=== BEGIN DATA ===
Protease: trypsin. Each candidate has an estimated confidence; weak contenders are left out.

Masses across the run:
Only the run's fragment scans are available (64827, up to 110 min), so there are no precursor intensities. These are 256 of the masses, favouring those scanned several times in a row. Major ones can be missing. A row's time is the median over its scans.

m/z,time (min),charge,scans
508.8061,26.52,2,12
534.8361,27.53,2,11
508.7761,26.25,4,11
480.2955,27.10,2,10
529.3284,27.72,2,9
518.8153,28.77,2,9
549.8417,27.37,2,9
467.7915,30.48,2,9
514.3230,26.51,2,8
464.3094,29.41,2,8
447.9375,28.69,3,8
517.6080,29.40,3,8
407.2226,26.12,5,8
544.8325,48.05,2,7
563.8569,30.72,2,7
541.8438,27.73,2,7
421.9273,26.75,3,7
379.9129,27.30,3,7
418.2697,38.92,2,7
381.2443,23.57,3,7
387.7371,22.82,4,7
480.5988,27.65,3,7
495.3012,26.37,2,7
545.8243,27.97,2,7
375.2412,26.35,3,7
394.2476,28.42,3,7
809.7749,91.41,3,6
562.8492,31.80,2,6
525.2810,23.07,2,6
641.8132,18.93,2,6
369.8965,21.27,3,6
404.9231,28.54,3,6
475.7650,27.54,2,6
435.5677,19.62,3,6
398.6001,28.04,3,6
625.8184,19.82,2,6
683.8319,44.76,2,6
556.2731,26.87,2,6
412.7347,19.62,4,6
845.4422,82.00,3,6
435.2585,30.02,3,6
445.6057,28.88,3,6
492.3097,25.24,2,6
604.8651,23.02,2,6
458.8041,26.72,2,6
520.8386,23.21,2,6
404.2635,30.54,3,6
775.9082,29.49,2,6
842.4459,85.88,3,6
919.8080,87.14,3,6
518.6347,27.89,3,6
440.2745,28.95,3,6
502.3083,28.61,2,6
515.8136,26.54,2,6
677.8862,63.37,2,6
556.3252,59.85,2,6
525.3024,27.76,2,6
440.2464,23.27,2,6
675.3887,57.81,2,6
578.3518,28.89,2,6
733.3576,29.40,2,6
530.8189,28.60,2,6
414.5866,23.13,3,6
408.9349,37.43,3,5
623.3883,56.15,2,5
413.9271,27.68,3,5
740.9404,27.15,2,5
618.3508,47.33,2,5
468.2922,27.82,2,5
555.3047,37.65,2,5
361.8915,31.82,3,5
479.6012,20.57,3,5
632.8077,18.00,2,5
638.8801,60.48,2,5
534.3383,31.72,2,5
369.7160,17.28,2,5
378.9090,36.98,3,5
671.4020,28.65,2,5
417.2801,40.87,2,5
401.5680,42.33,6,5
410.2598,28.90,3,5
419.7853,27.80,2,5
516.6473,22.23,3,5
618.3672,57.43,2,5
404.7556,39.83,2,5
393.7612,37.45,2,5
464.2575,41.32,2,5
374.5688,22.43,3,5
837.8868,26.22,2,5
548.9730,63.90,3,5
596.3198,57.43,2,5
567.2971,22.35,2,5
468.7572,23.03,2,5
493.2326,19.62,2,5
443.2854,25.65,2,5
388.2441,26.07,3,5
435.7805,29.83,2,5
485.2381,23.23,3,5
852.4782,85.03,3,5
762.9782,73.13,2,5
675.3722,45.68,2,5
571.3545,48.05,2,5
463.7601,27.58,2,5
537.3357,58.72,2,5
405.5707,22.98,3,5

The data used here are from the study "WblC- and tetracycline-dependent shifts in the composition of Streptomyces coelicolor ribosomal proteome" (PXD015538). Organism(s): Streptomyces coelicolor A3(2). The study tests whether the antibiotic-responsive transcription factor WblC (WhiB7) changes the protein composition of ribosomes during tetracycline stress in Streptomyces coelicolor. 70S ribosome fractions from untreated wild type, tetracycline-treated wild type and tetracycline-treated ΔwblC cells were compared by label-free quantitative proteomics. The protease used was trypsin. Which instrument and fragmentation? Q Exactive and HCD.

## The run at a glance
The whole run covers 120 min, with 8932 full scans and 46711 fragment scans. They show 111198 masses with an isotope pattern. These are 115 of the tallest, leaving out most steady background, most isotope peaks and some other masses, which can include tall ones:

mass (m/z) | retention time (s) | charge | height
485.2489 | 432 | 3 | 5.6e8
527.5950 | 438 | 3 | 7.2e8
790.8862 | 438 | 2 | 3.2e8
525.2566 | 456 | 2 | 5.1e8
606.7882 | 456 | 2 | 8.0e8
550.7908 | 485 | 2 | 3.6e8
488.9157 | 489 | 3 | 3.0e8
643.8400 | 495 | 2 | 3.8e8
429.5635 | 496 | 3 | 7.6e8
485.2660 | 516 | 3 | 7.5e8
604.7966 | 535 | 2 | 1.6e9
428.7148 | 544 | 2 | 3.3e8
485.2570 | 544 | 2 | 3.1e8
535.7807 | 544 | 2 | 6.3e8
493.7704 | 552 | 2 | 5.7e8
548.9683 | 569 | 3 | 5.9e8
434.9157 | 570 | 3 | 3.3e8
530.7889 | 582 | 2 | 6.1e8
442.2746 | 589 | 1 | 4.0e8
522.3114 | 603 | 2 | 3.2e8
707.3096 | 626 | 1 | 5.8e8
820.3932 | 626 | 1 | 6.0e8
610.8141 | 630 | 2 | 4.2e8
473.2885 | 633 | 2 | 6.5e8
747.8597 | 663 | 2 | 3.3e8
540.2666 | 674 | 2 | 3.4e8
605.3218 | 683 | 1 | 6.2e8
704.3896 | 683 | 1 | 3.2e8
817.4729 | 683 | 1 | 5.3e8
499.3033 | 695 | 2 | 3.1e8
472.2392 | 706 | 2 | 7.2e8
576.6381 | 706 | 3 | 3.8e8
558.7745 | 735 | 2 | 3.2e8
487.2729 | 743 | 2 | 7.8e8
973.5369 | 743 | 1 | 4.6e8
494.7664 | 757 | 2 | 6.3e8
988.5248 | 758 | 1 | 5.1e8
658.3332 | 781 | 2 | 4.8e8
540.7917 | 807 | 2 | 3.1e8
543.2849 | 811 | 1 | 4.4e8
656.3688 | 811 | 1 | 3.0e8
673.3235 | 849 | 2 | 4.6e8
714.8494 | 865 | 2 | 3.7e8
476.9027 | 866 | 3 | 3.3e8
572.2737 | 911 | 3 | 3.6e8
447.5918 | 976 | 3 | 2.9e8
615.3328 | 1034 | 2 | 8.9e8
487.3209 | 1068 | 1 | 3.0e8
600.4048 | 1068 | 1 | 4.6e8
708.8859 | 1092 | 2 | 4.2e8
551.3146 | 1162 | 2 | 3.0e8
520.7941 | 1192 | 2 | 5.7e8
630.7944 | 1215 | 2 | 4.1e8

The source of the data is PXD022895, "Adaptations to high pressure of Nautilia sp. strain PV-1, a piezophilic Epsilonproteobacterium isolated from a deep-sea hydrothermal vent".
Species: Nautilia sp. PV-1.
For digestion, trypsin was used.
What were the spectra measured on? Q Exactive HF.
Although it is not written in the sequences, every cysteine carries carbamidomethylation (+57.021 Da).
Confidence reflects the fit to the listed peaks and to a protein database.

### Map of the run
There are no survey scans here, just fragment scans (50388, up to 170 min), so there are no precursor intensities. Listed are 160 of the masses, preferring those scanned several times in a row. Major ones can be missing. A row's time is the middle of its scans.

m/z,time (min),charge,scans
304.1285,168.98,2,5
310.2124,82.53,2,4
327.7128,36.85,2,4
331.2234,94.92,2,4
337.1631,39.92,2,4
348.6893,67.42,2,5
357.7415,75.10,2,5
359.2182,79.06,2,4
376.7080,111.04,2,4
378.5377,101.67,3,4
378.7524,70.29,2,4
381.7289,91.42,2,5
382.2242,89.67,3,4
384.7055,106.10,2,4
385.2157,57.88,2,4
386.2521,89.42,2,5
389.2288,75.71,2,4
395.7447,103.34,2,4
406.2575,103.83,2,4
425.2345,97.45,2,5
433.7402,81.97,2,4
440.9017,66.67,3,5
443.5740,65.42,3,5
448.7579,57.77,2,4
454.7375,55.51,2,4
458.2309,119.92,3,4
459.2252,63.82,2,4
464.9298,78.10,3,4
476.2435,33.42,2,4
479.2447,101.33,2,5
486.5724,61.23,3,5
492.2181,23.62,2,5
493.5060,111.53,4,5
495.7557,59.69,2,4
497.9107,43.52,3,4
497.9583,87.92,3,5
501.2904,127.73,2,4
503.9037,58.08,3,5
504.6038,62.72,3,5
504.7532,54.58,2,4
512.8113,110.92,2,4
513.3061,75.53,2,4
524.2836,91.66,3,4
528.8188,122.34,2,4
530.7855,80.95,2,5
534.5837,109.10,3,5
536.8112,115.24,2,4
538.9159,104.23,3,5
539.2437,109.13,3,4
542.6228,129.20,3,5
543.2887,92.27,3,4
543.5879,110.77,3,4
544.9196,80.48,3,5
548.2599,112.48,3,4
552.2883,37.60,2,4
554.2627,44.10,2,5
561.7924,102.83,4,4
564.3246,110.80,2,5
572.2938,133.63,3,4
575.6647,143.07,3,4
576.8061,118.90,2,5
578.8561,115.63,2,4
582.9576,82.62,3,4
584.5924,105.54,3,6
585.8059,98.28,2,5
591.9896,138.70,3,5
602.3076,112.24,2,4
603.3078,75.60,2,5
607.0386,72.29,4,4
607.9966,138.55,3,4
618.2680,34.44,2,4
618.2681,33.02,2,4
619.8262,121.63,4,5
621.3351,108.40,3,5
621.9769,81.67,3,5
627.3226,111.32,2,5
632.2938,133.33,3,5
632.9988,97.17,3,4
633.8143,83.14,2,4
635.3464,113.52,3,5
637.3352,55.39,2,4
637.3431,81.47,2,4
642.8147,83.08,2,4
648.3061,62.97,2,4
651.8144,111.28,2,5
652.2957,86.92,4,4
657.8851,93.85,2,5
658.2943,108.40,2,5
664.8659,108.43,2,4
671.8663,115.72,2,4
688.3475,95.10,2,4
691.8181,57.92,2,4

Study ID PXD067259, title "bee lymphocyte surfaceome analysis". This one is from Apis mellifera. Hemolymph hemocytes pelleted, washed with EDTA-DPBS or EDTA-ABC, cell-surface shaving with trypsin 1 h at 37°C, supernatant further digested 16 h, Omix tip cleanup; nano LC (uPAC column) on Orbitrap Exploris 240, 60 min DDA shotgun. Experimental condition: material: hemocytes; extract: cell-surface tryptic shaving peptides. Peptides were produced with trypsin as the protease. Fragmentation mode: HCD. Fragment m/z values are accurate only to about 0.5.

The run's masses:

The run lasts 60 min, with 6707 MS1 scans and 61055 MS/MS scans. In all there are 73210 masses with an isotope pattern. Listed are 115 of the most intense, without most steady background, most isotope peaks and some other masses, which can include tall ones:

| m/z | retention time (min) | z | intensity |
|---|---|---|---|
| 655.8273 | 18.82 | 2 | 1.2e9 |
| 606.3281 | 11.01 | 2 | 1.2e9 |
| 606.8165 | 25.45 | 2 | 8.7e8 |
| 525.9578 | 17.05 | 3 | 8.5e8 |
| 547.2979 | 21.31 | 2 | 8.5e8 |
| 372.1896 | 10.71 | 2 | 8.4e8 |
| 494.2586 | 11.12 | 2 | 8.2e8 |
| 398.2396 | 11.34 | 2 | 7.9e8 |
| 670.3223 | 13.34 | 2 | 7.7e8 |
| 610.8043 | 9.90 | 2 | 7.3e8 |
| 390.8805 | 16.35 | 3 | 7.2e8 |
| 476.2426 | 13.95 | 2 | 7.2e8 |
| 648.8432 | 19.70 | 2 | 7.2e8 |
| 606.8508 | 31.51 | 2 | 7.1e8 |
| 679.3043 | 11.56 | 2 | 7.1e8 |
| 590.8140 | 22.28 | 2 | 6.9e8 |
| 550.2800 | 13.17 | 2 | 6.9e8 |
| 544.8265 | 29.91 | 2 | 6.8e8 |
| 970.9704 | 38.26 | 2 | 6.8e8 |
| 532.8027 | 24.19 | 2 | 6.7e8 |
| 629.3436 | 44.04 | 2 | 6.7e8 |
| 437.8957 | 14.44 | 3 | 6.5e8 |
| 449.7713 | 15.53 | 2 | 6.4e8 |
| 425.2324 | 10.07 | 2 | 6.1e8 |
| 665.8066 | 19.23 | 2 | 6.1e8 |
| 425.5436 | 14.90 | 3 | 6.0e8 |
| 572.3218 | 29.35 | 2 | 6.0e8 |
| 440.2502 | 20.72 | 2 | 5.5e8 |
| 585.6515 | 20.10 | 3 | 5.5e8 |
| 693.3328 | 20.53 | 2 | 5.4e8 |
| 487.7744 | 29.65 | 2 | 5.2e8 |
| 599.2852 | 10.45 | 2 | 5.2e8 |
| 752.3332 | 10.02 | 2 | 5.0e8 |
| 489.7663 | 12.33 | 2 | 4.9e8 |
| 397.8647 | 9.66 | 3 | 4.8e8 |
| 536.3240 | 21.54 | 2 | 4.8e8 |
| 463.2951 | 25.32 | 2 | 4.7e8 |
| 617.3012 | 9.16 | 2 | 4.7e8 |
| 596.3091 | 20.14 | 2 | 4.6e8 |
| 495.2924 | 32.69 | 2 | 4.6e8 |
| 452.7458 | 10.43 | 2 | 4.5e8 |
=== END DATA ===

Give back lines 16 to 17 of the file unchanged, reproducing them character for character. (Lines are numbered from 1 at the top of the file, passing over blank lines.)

517.6080,29.40,3,8
407.2226,26.12,5,8